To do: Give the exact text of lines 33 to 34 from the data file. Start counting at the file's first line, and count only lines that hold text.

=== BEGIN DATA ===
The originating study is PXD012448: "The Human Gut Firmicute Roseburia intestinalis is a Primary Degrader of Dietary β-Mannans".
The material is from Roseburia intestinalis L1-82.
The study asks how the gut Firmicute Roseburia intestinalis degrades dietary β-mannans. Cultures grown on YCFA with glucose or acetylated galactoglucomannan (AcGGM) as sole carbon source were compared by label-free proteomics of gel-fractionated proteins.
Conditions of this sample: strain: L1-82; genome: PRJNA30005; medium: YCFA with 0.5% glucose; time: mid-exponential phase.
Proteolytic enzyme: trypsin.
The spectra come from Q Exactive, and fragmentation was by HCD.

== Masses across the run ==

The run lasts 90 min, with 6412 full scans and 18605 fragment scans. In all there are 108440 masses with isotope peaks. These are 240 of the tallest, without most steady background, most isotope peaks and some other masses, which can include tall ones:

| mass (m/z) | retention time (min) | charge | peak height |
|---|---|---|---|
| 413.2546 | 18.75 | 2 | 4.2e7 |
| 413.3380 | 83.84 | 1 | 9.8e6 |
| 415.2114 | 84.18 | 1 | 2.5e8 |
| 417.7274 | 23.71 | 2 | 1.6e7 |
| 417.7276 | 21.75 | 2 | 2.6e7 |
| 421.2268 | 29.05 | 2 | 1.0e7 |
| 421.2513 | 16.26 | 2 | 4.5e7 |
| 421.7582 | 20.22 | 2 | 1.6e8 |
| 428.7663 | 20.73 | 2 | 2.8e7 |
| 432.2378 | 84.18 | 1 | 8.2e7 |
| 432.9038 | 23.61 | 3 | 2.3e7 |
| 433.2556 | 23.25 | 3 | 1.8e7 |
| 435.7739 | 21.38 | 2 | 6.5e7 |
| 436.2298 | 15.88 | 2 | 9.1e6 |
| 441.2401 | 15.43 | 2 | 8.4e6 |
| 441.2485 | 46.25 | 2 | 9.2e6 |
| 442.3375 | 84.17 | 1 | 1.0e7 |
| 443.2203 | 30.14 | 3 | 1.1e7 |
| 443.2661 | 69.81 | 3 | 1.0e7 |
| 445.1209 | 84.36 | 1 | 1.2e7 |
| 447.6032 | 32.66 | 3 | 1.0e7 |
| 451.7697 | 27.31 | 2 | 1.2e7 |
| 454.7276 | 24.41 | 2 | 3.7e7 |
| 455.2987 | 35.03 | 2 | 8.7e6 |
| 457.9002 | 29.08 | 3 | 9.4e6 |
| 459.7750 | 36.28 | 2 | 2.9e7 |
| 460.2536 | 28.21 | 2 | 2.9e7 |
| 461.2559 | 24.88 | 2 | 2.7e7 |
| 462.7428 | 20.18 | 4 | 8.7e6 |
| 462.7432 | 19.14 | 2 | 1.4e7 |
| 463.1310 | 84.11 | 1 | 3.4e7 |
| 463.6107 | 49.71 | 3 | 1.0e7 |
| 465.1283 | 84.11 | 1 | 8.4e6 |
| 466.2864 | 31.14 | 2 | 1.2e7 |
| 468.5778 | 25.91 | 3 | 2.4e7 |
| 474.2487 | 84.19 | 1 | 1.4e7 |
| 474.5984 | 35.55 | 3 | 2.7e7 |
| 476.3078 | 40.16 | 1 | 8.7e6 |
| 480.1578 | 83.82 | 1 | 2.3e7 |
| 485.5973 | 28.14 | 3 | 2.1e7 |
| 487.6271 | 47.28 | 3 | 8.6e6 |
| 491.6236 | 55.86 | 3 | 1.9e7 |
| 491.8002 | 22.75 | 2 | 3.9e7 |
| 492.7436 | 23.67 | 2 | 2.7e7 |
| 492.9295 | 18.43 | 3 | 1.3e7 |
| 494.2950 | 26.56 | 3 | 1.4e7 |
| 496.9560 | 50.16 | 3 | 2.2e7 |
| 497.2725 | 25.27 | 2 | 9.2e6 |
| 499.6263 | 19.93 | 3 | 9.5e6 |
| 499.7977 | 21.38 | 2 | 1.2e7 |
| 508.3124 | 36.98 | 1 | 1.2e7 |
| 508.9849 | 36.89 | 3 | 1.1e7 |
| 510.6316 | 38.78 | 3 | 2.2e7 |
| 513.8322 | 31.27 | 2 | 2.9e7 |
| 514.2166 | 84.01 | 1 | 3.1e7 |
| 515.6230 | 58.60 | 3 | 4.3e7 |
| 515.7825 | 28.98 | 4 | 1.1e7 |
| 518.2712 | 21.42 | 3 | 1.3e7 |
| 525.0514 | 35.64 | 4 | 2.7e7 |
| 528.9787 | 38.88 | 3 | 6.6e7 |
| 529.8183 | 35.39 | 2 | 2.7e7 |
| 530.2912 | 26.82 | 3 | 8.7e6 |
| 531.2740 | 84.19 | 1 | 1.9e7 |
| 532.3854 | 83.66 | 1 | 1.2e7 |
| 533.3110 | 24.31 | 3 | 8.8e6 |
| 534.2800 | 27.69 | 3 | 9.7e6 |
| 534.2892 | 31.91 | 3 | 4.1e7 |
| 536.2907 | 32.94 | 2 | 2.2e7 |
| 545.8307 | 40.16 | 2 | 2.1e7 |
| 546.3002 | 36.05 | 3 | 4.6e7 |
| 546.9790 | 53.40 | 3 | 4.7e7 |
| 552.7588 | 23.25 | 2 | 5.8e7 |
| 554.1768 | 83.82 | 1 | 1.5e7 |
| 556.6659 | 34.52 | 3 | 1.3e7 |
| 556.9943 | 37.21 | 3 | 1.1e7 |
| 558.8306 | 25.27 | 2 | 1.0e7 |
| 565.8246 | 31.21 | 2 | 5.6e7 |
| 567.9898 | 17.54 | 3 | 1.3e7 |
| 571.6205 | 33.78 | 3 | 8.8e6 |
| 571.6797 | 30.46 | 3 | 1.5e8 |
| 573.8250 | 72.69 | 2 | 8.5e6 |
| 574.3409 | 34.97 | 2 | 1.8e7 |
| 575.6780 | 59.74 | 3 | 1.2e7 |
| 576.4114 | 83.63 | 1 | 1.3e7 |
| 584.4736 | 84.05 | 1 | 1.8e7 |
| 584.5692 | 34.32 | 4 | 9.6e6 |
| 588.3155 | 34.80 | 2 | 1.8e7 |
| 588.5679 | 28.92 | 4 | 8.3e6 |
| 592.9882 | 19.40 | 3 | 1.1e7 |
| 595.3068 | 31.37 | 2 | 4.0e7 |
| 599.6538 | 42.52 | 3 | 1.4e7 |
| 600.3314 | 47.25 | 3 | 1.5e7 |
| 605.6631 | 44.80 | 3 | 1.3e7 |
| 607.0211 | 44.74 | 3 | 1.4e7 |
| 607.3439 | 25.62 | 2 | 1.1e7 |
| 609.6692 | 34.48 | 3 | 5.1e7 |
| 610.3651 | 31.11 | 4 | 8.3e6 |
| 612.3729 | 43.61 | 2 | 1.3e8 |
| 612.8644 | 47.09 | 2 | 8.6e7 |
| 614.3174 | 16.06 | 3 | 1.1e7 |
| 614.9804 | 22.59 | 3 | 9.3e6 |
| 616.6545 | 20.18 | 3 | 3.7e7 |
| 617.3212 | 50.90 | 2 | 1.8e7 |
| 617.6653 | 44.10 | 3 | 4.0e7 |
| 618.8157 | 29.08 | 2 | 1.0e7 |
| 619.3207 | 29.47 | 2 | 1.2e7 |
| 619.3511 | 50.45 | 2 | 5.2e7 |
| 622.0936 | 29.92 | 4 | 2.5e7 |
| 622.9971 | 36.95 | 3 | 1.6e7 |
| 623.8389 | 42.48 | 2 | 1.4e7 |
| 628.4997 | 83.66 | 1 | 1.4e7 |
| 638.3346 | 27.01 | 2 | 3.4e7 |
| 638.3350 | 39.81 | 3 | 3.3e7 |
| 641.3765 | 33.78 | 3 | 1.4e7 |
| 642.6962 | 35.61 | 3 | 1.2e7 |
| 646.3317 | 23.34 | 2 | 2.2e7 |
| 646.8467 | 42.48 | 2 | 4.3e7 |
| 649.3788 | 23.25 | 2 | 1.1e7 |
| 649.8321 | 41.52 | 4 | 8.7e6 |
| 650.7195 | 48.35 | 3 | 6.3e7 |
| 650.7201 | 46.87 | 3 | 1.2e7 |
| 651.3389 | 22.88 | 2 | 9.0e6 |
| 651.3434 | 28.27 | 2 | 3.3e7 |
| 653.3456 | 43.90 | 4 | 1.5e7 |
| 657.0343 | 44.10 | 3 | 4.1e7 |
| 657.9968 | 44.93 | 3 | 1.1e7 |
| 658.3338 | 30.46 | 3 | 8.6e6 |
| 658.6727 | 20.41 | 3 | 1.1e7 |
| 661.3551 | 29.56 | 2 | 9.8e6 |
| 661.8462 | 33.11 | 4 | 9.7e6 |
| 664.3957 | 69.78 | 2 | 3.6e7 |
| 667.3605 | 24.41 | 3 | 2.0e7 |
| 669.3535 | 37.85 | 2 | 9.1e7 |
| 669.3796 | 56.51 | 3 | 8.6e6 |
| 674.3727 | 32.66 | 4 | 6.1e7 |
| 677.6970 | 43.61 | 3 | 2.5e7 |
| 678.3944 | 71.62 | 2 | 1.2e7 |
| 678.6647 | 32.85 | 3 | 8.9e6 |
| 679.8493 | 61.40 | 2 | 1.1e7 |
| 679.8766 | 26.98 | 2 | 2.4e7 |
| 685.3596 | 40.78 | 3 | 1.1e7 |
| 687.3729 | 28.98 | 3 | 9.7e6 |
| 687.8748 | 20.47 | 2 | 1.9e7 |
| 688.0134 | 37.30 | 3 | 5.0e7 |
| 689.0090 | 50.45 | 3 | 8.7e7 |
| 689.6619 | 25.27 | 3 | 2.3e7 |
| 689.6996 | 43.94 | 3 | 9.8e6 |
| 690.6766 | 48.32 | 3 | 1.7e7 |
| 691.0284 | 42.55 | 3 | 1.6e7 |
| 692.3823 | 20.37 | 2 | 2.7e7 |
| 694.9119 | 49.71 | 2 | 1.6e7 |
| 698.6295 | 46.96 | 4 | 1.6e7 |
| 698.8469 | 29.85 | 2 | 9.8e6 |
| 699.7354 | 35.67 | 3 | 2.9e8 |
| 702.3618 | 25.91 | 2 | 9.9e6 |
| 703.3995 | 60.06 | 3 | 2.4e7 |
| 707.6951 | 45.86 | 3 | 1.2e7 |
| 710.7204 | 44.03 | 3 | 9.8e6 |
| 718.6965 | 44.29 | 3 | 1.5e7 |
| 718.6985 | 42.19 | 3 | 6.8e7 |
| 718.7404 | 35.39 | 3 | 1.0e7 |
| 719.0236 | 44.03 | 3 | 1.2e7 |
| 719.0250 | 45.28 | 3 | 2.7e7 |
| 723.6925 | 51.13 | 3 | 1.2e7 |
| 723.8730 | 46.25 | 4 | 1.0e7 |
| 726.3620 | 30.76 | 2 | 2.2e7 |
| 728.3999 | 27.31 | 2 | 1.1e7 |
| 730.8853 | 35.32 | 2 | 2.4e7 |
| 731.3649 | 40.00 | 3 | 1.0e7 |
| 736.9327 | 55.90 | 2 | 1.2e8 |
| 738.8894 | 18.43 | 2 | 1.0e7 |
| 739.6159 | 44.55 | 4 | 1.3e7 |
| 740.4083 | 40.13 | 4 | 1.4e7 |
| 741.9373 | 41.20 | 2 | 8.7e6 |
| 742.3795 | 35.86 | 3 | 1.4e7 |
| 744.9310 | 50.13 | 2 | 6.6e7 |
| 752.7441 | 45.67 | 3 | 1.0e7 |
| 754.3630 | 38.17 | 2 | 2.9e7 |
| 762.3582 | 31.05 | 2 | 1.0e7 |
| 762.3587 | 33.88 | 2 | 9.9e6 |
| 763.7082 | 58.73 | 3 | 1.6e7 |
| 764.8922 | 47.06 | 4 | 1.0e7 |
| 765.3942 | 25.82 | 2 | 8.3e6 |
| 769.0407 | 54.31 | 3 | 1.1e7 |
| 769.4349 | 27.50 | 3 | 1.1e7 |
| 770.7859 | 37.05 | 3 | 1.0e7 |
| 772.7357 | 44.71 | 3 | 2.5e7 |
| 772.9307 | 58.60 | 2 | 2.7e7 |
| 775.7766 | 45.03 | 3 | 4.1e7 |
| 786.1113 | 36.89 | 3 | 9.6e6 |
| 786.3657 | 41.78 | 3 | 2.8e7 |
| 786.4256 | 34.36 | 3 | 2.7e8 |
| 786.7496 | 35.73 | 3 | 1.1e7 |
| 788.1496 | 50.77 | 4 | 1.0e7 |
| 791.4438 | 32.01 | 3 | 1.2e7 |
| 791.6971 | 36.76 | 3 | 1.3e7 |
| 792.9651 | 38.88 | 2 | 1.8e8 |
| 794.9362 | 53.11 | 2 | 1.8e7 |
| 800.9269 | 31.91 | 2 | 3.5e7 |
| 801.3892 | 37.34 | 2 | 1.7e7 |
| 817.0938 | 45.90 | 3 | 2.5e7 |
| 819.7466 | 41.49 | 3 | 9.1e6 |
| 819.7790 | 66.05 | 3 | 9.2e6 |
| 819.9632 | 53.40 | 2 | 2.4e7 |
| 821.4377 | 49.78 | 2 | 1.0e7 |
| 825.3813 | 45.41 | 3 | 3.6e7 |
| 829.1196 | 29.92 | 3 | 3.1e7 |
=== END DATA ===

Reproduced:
| 454.7276 | 24.41 | 2 | 3.7e7 |
| 455.2987 | 35.03 | 2 | 8.7e6 |